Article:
Corticosteroid or hyaluronic acid injections directly in the knee: Corticosteroids act as powerful anti-inflammatory agents whereas hyaluronic acid is a kind of lubricant in the knee.
Alternative therapies such as topical counter-irritant creams containing capsaicin, acupuncture therapy or supplementation with glucosamine and others can sometimes help to improve arthritis symptoms.
Physical or Occupational Therapy can also aid in teaching you ways of performing routine activity through exercises or alternate ways of performing routine work.
Using braces: Devices such as braces can either transfer the weight from the sides of the knee affected by arthritis or even support the entire knee.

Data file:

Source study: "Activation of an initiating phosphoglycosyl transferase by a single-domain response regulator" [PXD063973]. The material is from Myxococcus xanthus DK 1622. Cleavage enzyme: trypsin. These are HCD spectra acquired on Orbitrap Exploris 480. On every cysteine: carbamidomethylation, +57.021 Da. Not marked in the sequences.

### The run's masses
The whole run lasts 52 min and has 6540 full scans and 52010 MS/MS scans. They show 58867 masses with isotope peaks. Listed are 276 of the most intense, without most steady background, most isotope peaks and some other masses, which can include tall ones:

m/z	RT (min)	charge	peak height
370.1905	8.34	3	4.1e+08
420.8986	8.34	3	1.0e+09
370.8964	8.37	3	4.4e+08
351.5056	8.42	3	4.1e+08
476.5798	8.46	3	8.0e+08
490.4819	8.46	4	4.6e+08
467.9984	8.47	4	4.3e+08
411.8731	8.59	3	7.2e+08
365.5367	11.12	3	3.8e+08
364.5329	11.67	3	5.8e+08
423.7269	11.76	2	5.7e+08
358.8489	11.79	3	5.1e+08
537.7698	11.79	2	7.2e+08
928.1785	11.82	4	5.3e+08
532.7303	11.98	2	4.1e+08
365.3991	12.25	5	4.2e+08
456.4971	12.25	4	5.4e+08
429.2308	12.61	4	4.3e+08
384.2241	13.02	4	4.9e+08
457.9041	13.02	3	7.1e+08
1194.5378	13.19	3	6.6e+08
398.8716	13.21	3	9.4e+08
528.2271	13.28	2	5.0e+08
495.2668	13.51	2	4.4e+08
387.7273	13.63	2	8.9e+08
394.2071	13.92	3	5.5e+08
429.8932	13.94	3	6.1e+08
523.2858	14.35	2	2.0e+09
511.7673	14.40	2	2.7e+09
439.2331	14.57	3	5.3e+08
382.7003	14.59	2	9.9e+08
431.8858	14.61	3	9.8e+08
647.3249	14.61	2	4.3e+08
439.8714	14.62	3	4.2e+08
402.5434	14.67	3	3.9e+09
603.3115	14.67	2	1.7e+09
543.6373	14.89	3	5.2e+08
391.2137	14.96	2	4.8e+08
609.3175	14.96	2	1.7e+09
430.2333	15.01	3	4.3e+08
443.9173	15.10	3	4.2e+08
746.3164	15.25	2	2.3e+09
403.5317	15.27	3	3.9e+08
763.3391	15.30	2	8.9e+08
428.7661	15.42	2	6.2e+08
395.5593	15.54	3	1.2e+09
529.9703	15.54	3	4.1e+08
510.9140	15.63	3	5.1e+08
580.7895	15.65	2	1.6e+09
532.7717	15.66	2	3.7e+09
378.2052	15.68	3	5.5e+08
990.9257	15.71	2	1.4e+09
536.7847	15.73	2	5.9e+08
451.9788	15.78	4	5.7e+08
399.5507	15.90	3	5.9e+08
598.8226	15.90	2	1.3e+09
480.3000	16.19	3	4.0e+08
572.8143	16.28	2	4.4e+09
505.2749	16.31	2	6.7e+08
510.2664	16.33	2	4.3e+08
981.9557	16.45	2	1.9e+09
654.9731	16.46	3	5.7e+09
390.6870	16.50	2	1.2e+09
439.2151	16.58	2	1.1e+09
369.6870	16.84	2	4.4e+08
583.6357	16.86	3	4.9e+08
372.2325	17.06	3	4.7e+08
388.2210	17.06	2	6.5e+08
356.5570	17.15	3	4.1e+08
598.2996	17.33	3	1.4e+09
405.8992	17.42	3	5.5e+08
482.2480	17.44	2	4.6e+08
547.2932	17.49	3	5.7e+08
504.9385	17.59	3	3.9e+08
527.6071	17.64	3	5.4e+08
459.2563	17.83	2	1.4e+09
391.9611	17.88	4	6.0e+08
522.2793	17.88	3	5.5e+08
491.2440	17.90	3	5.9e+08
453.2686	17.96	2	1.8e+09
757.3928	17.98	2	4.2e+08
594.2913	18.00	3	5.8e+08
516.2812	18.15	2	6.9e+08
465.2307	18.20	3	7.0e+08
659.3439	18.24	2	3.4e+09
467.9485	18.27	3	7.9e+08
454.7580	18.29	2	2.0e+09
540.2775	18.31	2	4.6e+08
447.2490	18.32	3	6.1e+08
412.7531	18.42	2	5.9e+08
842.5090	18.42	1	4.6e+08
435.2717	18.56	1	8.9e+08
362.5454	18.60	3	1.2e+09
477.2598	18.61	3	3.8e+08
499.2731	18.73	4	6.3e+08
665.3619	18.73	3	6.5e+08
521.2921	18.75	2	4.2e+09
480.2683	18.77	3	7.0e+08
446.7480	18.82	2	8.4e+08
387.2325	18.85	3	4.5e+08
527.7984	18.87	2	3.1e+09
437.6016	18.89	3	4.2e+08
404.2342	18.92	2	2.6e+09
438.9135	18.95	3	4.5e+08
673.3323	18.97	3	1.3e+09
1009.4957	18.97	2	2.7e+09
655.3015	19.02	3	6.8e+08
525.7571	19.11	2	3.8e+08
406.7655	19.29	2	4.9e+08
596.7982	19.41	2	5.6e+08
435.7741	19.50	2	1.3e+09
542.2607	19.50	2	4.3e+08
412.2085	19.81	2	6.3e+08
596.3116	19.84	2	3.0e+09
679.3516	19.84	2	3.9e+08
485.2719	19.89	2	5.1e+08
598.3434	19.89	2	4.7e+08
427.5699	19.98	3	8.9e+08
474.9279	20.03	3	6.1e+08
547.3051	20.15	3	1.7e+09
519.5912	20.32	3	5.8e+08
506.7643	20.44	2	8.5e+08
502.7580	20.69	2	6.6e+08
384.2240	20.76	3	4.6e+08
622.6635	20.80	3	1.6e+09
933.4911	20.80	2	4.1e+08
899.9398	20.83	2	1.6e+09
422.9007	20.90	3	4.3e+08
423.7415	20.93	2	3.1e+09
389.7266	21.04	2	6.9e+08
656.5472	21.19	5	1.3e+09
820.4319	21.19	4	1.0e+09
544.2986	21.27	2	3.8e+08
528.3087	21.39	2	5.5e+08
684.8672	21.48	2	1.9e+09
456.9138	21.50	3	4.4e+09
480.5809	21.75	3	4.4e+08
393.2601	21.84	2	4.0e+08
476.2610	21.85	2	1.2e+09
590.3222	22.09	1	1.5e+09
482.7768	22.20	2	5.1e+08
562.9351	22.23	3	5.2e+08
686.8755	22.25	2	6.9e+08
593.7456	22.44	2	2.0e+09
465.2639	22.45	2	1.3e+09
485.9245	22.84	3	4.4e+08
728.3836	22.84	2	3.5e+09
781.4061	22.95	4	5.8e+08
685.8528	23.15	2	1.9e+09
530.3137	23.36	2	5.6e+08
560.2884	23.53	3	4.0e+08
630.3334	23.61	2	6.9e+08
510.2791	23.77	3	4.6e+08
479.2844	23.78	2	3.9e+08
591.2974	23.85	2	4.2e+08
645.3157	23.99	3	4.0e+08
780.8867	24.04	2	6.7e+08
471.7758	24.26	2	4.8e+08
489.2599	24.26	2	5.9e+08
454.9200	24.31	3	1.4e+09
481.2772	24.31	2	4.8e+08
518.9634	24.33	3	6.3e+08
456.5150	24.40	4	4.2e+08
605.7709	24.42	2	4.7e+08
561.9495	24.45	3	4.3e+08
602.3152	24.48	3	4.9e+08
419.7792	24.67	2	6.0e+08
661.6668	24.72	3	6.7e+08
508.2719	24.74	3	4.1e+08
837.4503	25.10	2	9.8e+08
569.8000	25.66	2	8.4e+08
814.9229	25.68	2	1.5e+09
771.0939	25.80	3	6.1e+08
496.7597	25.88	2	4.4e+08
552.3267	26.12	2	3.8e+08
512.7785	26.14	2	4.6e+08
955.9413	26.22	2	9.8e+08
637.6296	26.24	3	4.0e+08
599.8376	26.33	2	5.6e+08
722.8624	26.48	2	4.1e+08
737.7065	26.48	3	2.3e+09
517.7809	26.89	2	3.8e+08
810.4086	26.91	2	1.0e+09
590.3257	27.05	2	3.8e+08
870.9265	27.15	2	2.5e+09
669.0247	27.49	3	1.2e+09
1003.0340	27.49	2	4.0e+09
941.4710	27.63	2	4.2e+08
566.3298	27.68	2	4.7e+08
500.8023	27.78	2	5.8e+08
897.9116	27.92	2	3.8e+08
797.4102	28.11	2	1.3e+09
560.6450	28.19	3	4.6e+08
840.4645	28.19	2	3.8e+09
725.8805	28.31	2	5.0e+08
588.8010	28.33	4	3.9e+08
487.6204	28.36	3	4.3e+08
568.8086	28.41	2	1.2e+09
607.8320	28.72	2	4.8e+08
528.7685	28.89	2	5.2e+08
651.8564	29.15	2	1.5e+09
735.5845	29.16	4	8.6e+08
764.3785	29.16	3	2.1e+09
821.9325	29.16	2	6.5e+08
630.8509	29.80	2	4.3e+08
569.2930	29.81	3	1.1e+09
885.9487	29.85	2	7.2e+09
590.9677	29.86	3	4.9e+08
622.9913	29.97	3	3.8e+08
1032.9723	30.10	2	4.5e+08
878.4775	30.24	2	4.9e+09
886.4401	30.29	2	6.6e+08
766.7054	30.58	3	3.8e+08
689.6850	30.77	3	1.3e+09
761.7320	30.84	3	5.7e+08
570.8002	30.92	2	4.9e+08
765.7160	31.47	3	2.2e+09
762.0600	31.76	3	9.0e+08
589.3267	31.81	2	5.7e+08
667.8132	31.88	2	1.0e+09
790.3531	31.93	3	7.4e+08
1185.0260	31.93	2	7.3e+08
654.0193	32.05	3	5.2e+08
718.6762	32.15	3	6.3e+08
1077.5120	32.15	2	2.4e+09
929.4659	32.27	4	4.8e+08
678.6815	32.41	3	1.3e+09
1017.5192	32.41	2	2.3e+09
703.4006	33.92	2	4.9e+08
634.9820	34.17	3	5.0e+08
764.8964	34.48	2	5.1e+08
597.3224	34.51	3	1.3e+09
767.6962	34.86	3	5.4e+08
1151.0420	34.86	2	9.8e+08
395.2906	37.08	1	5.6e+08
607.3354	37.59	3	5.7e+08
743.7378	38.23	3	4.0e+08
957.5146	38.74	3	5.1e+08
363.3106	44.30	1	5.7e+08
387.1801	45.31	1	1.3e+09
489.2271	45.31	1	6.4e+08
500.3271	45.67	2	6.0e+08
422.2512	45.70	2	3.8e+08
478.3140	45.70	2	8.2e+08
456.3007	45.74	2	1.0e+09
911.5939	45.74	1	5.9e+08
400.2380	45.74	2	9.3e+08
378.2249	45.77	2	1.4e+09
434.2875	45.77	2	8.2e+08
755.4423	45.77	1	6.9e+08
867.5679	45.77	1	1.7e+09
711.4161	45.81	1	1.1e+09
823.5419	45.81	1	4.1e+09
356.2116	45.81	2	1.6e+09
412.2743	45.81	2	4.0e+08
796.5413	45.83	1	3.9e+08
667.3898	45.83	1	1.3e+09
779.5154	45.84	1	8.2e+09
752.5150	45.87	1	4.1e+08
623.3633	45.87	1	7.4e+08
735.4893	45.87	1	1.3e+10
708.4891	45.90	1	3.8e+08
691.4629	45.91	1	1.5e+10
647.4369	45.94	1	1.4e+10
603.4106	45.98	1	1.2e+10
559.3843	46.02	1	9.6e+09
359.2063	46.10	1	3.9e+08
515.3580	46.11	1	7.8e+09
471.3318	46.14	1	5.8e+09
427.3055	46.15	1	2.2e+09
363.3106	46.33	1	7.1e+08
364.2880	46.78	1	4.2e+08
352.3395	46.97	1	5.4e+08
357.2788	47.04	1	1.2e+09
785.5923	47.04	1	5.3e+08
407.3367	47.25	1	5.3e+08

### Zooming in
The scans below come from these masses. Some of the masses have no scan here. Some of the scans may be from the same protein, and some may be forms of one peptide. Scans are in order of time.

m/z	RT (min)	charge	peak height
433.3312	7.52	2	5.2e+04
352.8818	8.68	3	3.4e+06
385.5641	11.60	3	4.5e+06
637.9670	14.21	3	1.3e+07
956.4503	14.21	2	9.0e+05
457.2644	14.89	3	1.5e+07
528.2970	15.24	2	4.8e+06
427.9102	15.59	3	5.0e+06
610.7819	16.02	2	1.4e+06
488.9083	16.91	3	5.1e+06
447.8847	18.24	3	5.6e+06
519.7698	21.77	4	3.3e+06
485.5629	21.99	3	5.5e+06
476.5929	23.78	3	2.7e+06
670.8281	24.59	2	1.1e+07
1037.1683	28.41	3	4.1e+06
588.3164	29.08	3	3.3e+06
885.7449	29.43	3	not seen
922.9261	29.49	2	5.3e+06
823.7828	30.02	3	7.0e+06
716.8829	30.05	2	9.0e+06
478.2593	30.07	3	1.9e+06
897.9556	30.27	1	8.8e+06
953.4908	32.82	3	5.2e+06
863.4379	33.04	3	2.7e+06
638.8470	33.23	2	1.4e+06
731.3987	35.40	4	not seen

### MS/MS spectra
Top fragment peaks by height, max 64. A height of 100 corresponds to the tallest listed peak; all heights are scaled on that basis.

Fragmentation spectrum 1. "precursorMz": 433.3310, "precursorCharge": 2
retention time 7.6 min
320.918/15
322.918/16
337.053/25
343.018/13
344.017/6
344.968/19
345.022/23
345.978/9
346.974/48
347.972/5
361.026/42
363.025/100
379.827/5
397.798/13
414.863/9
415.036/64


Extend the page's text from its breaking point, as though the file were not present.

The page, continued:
Surgery: When every treatment from the above options fail to provide relief from arthritis of the knee, your doctor can recommend surgical options such as arthroscopy (removing the debris in the joint through a tiny telescope and other small equipments), osteotomy (altering the alignment of the knee by changing the knee’s shape) or total knee replacement (where the natural worn out knee joint is replaced by an artificial knee joint made of metals or plastic).
Usually, the treatment of arthritis is dependent on the specific type of arthritis present. But, sometimes the patients may need to try several different treatments, or combination of treatments before they determine what works best for them. However, in most cases, an exact diagnosis increases the chances for successful treatment of arthritis. After undergoing treatment, the doctor may recommend some physical therapy to help the patient regain strength in the knee and to restore range of motion making it possible to perform daily activities more effortlessly.